Although the court concluded that the case did not satisfy the third part of the test — jurisdiction was not reasonable because none of the parties were from California — the court’s analysis indicated that California will be an one of the best places bring cases about iPhone apps, and future courts may reach a similar conclusion about Android apps. In effect, a plaintiff suing about a smartphone app may only need to prove the third part of the test in order to establish jurisdiction in California.

[1] See International Shoe Co. v. Washington, 326 U.S. 310, 320 (1945).

[2] See Burger King Corp. v. Rudzewicz, 471 U.S. 462, 472-77 (1985).

[3] See Zippo Mfg. Co. v. Zippo Dot Com, Inc., 952 F. Supp. 1119 (W.D. Pa. 1997).

[4] See Cybersell, Inc. v. Cybersell, Inc., 130 F.3d 414, 419 (9th Cir. 1997).

[5] Intercarrier Communs. LLC v. WhatsApp Inc., 2013 U.S. Dist. LEXIS 131318 (E.D. Va. Sept. 12, 2013), available at https://casetext.com/case/intercarrier-commcns-llc-v-whatsapp-inc.

[6] Zherebko v. Reutskyy, 2013 U.S. Dist. LEXIS 113493 (N.D. Cal. Aug. 12, 2013), available at https://cases.justia.com/federal/district-courts/california/candce/3:2013cv00843/263828/31/0.pdf?ts=1377209210.

Is Leap Vulnerable to Disability Access Lawsuits?


Written by Michael S. Dorsi

Leap, a new comfortable-looking private bus service in San Francisco, recently came under scrutiny for removing wheelchair accessibility equipment from buses it purchased and retrofitted. Chris Pangilinan, a former San Francisco Municipal Transportation Agency engineer, recently filed a complaint with the Department of Justice alleging that Leap violated the  Americans with Disabilities Act.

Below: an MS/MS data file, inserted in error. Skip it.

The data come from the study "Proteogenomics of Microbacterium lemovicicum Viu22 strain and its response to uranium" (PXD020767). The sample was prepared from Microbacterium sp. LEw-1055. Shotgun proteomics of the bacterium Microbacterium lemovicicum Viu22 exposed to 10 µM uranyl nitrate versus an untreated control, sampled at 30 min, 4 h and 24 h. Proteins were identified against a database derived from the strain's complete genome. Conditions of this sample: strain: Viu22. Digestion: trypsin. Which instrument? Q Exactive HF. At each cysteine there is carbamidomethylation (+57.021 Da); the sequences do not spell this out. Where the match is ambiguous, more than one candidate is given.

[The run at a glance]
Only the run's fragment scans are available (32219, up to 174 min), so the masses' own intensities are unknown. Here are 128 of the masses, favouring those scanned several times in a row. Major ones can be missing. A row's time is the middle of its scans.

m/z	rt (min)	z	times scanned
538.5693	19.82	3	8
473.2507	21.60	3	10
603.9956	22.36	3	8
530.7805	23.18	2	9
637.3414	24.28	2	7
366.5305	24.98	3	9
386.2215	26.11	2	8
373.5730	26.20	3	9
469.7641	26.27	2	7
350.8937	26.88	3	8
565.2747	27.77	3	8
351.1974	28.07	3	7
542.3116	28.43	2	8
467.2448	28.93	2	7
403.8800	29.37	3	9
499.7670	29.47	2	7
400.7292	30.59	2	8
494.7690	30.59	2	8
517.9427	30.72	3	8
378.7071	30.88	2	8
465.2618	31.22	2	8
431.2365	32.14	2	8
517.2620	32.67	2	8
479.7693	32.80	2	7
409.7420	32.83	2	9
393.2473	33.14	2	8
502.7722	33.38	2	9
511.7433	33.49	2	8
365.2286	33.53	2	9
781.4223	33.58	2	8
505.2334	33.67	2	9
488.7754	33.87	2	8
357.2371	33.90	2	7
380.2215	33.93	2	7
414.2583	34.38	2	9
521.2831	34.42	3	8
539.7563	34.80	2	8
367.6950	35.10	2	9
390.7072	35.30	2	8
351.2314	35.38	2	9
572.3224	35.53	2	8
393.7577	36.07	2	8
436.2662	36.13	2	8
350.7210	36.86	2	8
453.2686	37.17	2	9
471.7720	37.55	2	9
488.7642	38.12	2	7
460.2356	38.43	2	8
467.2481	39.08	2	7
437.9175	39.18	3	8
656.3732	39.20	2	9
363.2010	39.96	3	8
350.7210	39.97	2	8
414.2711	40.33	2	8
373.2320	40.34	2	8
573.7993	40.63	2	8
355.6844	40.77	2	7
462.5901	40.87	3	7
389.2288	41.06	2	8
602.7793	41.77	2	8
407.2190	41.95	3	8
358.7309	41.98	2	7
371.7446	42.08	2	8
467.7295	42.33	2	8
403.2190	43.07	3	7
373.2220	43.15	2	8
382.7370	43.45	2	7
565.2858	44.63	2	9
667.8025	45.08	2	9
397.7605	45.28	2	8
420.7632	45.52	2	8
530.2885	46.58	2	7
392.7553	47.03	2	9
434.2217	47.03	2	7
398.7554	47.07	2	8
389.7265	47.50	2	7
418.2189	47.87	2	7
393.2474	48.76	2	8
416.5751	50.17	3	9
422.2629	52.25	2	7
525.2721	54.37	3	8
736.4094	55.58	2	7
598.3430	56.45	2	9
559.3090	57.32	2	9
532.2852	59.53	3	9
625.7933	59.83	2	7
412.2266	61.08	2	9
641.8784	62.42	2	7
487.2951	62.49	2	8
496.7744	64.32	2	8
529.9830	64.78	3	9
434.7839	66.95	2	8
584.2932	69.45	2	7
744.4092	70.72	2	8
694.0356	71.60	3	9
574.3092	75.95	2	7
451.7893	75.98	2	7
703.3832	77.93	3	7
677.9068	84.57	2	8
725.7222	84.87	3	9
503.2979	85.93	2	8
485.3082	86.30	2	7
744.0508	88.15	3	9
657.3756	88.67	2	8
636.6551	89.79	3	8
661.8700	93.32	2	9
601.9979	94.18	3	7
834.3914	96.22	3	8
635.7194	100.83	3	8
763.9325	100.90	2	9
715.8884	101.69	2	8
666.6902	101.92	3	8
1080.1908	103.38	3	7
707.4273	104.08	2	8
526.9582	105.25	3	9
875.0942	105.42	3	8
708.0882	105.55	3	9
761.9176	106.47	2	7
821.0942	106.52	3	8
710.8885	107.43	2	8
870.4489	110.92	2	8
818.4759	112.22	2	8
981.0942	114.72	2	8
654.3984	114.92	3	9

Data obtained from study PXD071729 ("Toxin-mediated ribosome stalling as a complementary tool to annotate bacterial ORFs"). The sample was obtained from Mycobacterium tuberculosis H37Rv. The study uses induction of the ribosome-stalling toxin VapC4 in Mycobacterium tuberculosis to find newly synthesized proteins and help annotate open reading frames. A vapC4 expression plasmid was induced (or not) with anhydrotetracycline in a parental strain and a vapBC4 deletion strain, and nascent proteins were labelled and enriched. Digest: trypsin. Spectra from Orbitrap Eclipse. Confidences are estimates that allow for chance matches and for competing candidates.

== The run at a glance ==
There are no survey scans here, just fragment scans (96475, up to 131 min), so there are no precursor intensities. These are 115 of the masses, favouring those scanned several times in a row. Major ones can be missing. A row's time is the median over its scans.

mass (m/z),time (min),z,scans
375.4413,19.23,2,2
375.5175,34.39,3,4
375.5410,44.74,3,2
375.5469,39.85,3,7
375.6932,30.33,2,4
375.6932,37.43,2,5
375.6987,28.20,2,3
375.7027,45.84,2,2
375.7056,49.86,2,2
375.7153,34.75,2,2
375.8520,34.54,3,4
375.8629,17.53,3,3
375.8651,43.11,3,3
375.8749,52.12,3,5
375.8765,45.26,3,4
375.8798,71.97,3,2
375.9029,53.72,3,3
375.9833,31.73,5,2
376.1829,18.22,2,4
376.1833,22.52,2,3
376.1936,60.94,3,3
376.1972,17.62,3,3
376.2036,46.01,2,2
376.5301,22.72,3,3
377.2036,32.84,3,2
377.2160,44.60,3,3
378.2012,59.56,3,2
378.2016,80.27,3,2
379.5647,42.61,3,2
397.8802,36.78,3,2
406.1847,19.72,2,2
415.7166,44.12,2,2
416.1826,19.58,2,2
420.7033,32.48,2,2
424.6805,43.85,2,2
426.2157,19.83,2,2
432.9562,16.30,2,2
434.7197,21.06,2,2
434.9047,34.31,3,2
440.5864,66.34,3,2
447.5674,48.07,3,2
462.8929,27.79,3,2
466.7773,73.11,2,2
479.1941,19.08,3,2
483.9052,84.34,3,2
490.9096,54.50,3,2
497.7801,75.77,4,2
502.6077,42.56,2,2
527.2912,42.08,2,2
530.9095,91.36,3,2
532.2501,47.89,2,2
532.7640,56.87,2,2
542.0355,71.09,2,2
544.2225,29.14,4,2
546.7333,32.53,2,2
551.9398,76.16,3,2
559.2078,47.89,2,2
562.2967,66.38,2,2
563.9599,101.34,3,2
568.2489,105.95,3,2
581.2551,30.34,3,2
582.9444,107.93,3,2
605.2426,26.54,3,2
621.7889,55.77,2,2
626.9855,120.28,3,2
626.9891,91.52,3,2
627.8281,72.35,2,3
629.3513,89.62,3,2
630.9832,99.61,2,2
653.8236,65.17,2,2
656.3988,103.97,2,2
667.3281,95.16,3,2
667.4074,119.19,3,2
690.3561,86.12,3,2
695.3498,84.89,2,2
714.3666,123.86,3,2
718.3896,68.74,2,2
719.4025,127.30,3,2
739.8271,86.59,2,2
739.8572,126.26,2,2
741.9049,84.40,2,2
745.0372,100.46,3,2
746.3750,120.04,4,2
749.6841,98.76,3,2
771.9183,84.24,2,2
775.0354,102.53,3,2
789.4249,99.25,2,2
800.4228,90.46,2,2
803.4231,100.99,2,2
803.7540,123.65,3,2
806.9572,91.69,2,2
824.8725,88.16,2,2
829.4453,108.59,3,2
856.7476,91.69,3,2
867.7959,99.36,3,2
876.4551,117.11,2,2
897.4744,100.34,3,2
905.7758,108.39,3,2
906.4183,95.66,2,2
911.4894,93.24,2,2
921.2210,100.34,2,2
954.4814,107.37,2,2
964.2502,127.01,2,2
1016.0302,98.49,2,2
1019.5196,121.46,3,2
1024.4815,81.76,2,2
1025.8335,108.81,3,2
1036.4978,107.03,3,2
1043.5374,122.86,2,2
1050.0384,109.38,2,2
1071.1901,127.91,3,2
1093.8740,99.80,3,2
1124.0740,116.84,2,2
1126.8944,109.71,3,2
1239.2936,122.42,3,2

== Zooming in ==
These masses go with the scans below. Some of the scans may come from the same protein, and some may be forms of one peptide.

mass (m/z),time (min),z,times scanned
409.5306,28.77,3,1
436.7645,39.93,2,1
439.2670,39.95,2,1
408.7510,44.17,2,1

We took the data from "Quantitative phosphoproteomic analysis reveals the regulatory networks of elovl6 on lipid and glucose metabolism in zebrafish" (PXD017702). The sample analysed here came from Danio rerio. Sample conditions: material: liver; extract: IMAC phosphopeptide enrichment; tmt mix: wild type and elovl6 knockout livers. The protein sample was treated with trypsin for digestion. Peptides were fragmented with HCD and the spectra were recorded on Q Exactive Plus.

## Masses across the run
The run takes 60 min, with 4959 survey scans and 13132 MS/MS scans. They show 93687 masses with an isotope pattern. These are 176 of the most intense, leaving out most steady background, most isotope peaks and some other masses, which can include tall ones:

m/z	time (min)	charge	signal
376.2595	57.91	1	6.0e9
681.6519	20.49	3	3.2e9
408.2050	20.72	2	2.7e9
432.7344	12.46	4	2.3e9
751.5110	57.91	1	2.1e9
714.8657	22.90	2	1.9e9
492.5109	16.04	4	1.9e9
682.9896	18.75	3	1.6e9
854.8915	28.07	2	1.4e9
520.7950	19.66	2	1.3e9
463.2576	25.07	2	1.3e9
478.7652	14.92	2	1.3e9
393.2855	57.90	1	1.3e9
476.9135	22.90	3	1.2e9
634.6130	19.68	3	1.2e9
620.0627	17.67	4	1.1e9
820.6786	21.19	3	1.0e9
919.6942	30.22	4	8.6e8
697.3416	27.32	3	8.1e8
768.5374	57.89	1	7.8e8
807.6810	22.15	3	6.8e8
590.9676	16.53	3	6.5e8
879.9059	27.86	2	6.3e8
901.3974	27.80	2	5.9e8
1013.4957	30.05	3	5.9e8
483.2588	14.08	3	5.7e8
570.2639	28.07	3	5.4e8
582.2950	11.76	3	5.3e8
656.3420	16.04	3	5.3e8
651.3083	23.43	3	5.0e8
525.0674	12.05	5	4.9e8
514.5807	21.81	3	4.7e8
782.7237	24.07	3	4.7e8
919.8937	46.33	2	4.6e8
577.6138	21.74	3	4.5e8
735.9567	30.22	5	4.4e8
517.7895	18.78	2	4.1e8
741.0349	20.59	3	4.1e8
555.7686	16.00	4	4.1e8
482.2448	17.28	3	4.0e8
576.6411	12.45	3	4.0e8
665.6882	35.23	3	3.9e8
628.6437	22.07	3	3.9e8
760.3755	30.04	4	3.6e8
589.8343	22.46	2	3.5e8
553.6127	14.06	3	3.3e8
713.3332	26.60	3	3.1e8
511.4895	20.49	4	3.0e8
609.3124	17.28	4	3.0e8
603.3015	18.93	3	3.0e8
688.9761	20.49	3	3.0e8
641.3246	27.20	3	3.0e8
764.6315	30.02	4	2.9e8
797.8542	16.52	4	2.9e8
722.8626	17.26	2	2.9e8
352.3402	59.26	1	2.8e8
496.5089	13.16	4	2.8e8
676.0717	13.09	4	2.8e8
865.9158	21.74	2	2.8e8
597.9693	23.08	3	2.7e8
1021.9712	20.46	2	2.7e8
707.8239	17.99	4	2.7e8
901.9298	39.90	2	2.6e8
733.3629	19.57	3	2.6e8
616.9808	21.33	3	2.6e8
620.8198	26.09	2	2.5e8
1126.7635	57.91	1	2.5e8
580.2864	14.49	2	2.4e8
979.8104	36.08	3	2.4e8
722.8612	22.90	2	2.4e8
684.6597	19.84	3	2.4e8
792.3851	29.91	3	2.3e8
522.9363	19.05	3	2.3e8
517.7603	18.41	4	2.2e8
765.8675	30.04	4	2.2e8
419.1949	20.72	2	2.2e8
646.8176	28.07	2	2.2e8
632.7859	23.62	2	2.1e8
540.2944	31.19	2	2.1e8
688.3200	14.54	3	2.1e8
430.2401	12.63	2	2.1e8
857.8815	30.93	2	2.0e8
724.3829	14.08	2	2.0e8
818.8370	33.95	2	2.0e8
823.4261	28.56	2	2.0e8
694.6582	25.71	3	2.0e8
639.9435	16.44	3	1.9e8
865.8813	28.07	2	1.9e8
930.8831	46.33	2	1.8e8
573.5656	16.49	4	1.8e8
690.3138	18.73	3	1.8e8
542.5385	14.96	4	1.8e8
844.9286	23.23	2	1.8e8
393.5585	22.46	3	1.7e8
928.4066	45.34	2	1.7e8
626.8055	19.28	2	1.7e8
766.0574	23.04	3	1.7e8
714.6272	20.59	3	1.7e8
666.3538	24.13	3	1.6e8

President George H.W. Bush signing the Americans with Disabilities Act into law.

If anything, it is surprising that Leap has not already been sued. Hotel and restaurant owners in California are often familiar with so-called “serial plaintiffs  who bring hundreds— sometimes thousands — of disability access lawsuits. They keep doing so because the law favors their cases.

A person harmed by a violation of the Americans with Disabilities Act may sue under California’s Unruh Civil Rights Act.[1] Successful plaintiffs are awarded damages of triple the harm suffered, no less than $4000, plus mandatory attorneys’ fees.[2] Attorneys’ fees are only available to plaintiffs; defendants may not recover their fees even if they win a defense verdict.[3] The damages and fees rules create a strong incentive for defendants to quickly settle their cases and remedy any conditions that do not conform to ADA rules.

California State Assembly Speaker Jesse Unruh, after whom the Unruh Civil Rights Act is named, with Willie Brown, who would go on to serve as Assembly Speaker after Unruh’s retirement.

The Unruh Civil Rights Act does require that the plaintiff be directly harmed.[4] Mr. Pangilinan, who now works in New York, may not be directly harmed, but there are likely other potential plaintiffs. Leap may have defenses, but defending an Unruh Civil Rights Act case is difficult, costly, and risky.

*Mr. Dorsi is an attorney with Ad Astra Law Group, who has represented plaintiffs and defendants in fee-shifting litigation under public interest statutes, including disability access litigation the Unruh Civil Rights Act.

[1] Cal. Civil Code § 51(f).

[2] Cal. Civil Code § 52(a).

[3] Turner v. Association of American Medical Colleges, 193 Cal.App. 4th 1047, 1060 (2011).

[4] Surrey v. TrueBeginnings, LLC, 168 Cal. App. 4th 414, 420 (2008).